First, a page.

Ecology in architecture
The use of abundantly available cheap materials and construction models often runs counter to the intelligent use of resources. It takes both: the development of concepts that lead to intelligent and viable solutions, also helping to raise the awareness of those who stand to benefit from these solutions. In addition to ecological architectural designs, we focus on the economic and social aspects of housing development. Only taking account of all these aspects can lead to lasting changes.
A building should preferably not consume energy, but instead produces an energy surplus (so-called ‚positive energy house’). Energy efficiency is not only about the energy consumed in the building, but also the energy that has been used in materials to construct the building.
It is common practice to use materials whose production consumes a lot of energy to build houses that are supposed to be very energy efficient once occupied. For instance, the manufacturing of cement or the firing of roof tiles (this is also true for those that ensure high degrees of insulation) requires extreme amounts of energy and results in massive CO2 emissions.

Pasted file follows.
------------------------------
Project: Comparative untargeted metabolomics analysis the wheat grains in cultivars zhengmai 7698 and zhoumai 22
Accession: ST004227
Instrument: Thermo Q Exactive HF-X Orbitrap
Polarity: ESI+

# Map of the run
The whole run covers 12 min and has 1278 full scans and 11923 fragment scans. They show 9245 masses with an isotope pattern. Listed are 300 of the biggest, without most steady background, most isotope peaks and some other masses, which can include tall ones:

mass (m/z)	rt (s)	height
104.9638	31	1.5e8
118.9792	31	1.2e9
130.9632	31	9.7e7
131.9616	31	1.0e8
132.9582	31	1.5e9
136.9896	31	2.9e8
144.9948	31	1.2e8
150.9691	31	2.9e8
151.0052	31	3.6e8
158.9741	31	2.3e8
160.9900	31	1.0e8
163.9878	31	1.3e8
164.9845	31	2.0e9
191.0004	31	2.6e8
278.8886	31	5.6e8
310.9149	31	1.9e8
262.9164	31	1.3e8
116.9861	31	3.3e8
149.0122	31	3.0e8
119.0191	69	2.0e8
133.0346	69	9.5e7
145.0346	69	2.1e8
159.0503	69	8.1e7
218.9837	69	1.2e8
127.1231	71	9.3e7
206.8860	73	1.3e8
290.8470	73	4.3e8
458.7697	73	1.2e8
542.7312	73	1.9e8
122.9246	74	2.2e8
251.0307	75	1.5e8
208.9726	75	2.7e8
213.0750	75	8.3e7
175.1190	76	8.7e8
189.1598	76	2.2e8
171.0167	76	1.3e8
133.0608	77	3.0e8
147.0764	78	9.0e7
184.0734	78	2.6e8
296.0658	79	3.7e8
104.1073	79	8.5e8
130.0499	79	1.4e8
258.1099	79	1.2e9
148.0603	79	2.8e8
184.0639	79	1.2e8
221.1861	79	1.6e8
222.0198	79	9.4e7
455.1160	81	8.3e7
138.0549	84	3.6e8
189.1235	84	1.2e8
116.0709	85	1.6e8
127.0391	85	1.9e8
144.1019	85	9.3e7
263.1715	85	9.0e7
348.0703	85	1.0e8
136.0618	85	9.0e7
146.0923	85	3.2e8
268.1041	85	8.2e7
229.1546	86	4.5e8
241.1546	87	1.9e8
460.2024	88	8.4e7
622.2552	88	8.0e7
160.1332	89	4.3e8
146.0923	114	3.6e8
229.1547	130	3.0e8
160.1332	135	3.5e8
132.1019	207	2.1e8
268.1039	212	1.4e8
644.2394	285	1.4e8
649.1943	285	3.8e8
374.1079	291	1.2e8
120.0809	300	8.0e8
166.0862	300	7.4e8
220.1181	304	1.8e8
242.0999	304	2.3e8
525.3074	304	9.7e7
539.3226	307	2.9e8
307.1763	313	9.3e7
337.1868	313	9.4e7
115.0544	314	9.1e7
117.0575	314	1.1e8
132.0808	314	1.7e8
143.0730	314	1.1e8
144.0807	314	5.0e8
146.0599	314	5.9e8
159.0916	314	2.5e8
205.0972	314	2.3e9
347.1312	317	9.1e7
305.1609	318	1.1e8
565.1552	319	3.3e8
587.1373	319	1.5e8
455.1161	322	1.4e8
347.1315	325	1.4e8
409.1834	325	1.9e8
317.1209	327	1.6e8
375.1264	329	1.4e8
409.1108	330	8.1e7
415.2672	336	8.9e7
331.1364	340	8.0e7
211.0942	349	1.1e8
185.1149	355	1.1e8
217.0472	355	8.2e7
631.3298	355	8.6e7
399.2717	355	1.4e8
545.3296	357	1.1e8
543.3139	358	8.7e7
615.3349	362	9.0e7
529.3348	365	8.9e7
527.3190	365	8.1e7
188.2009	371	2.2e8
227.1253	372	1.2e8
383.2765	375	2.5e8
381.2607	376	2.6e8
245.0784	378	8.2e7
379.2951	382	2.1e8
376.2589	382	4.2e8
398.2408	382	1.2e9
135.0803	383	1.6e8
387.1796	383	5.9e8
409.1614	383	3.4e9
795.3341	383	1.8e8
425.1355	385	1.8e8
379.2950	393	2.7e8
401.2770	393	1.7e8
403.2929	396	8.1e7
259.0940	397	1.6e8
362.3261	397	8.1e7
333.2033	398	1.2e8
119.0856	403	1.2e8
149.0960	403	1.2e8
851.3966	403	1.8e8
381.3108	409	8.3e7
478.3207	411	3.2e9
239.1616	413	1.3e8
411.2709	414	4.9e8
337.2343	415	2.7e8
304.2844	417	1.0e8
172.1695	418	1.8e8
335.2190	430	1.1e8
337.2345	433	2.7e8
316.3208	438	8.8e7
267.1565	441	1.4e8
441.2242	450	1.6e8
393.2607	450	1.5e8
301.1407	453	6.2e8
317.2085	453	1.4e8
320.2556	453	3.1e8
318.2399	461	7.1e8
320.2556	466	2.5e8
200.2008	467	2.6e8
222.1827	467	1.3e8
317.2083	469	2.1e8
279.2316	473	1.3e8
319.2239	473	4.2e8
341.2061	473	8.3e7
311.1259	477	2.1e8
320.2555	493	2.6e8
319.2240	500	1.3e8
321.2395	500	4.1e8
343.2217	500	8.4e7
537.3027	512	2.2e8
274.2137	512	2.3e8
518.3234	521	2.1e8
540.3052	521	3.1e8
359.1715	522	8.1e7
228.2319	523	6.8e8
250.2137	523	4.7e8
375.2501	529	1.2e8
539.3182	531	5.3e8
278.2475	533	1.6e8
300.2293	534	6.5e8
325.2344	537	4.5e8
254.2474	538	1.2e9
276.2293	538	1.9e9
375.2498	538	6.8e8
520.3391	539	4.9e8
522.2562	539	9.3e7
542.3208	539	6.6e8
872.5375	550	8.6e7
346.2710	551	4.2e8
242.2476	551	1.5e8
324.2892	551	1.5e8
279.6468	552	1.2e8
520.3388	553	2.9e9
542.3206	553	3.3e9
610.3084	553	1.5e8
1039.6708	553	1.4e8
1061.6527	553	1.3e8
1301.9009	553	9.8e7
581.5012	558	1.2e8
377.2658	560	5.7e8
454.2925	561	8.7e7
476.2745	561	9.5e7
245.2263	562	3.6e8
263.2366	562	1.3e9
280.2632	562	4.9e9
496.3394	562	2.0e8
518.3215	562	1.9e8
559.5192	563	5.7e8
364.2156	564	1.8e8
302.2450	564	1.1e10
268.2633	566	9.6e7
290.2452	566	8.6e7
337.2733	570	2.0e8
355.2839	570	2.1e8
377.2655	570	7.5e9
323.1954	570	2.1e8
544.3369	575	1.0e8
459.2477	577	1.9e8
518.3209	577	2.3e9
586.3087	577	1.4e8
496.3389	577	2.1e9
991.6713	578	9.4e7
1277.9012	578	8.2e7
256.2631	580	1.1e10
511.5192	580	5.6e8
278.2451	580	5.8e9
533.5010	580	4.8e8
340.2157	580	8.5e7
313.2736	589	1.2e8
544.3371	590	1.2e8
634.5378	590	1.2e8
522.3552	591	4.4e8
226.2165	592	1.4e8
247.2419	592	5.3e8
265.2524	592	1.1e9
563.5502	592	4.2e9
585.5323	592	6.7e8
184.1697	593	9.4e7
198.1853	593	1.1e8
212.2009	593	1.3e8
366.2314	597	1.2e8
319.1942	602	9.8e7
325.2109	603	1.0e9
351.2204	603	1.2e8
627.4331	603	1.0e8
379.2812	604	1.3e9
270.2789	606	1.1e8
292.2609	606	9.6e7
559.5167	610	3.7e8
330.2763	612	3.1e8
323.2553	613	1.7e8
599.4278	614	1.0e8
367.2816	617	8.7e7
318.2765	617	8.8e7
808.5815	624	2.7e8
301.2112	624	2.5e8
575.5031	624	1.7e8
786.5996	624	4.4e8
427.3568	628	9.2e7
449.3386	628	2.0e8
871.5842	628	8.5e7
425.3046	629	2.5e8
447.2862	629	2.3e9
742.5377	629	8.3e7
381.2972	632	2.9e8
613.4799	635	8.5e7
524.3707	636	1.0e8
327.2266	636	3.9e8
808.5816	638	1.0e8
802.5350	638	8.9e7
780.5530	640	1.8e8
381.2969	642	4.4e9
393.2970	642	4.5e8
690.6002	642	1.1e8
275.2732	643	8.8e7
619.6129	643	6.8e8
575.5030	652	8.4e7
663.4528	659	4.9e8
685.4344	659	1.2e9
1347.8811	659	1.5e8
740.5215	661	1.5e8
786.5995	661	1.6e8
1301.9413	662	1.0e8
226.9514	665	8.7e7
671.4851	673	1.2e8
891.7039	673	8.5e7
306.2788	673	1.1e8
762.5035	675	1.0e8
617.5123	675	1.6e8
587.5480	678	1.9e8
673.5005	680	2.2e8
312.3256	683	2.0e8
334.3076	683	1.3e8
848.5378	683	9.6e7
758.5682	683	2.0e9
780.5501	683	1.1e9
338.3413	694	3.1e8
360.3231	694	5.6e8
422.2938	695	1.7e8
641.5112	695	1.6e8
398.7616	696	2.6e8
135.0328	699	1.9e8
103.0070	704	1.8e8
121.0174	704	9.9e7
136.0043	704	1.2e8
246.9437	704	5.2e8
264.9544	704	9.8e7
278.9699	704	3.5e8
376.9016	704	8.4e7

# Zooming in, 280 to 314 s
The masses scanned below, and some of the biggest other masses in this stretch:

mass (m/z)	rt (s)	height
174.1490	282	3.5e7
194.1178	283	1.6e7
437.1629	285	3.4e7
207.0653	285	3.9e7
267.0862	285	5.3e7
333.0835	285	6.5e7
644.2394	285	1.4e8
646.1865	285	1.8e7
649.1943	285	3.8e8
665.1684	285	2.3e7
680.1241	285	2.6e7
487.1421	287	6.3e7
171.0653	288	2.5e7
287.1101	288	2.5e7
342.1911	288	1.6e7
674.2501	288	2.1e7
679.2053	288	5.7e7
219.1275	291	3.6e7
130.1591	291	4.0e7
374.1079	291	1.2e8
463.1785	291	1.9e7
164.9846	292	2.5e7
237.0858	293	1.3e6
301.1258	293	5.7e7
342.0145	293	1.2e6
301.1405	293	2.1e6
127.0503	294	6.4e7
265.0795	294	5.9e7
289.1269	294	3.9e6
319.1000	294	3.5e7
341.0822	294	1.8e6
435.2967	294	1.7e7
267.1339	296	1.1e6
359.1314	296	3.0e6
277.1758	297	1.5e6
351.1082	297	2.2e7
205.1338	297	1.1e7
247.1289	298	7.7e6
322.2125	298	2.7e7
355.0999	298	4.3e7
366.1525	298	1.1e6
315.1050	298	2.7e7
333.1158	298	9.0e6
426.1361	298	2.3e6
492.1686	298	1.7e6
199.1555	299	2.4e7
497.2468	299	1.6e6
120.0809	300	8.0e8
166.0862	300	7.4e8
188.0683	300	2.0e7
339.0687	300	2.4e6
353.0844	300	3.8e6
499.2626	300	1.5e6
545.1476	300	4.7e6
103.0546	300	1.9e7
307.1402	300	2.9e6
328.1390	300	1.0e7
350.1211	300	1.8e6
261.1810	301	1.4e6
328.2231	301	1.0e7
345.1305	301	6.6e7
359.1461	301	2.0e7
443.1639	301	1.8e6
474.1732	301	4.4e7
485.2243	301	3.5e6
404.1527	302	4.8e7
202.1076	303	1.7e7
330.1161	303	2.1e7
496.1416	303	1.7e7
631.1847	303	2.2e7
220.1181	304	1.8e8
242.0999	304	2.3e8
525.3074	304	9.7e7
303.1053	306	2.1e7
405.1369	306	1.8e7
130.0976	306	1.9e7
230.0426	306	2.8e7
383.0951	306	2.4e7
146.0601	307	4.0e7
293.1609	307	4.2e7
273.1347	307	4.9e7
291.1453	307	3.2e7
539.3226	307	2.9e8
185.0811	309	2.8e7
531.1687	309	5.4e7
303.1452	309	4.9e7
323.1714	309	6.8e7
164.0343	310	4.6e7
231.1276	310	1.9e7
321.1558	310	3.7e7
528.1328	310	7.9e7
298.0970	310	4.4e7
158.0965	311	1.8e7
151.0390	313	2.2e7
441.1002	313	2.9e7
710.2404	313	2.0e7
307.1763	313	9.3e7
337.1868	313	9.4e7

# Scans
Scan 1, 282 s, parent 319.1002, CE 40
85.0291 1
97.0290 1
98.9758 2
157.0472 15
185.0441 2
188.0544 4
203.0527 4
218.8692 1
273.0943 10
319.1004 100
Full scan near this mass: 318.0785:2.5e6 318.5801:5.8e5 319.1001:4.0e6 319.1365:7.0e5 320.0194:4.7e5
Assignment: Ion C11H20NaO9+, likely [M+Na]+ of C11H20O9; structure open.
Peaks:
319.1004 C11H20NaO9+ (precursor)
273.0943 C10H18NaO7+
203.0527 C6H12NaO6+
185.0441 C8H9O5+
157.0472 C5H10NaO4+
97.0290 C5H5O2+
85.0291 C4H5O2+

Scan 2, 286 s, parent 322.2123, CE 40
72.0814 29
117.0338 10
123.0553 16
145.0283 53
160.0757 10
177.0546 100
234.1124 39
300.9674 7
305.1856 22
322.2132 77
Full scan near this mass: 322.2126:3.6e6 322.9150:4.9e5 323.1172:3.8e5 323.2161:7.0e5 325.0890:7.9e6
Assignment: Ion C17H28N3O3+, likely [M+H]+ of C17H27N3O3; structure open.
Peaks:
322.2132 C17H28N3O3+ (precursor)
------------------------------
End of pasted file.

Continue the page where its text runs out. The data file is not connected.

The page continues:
Also materials containing asbestos are admittedly cost-effective but will also cause major liabilities. Natural building materials are easier to process even after decades. Renewable materials need less energy to be manufactured. They don’t produce waste and therefore have no negative effect on the energy balance. So wherever it’s possible we only apply renewable resources and equipment.
Environmentally harmful materials also have impact on people’s physical and emotional well-being. That’s why we do not use materials such as PVC, solvent-based paints and lacquers or herbicide agents.
We would rather choose the best than the easiest way.
Anything is possible, but not everything is necessary. Due to the availability of petroleum and other fossil fuels in recent decades, there was barely effort made to develop energy-efficient technology or research further in renewable resources such as geothermal energy. Our goal is to find new solutions that are ecologically and technically meaningful.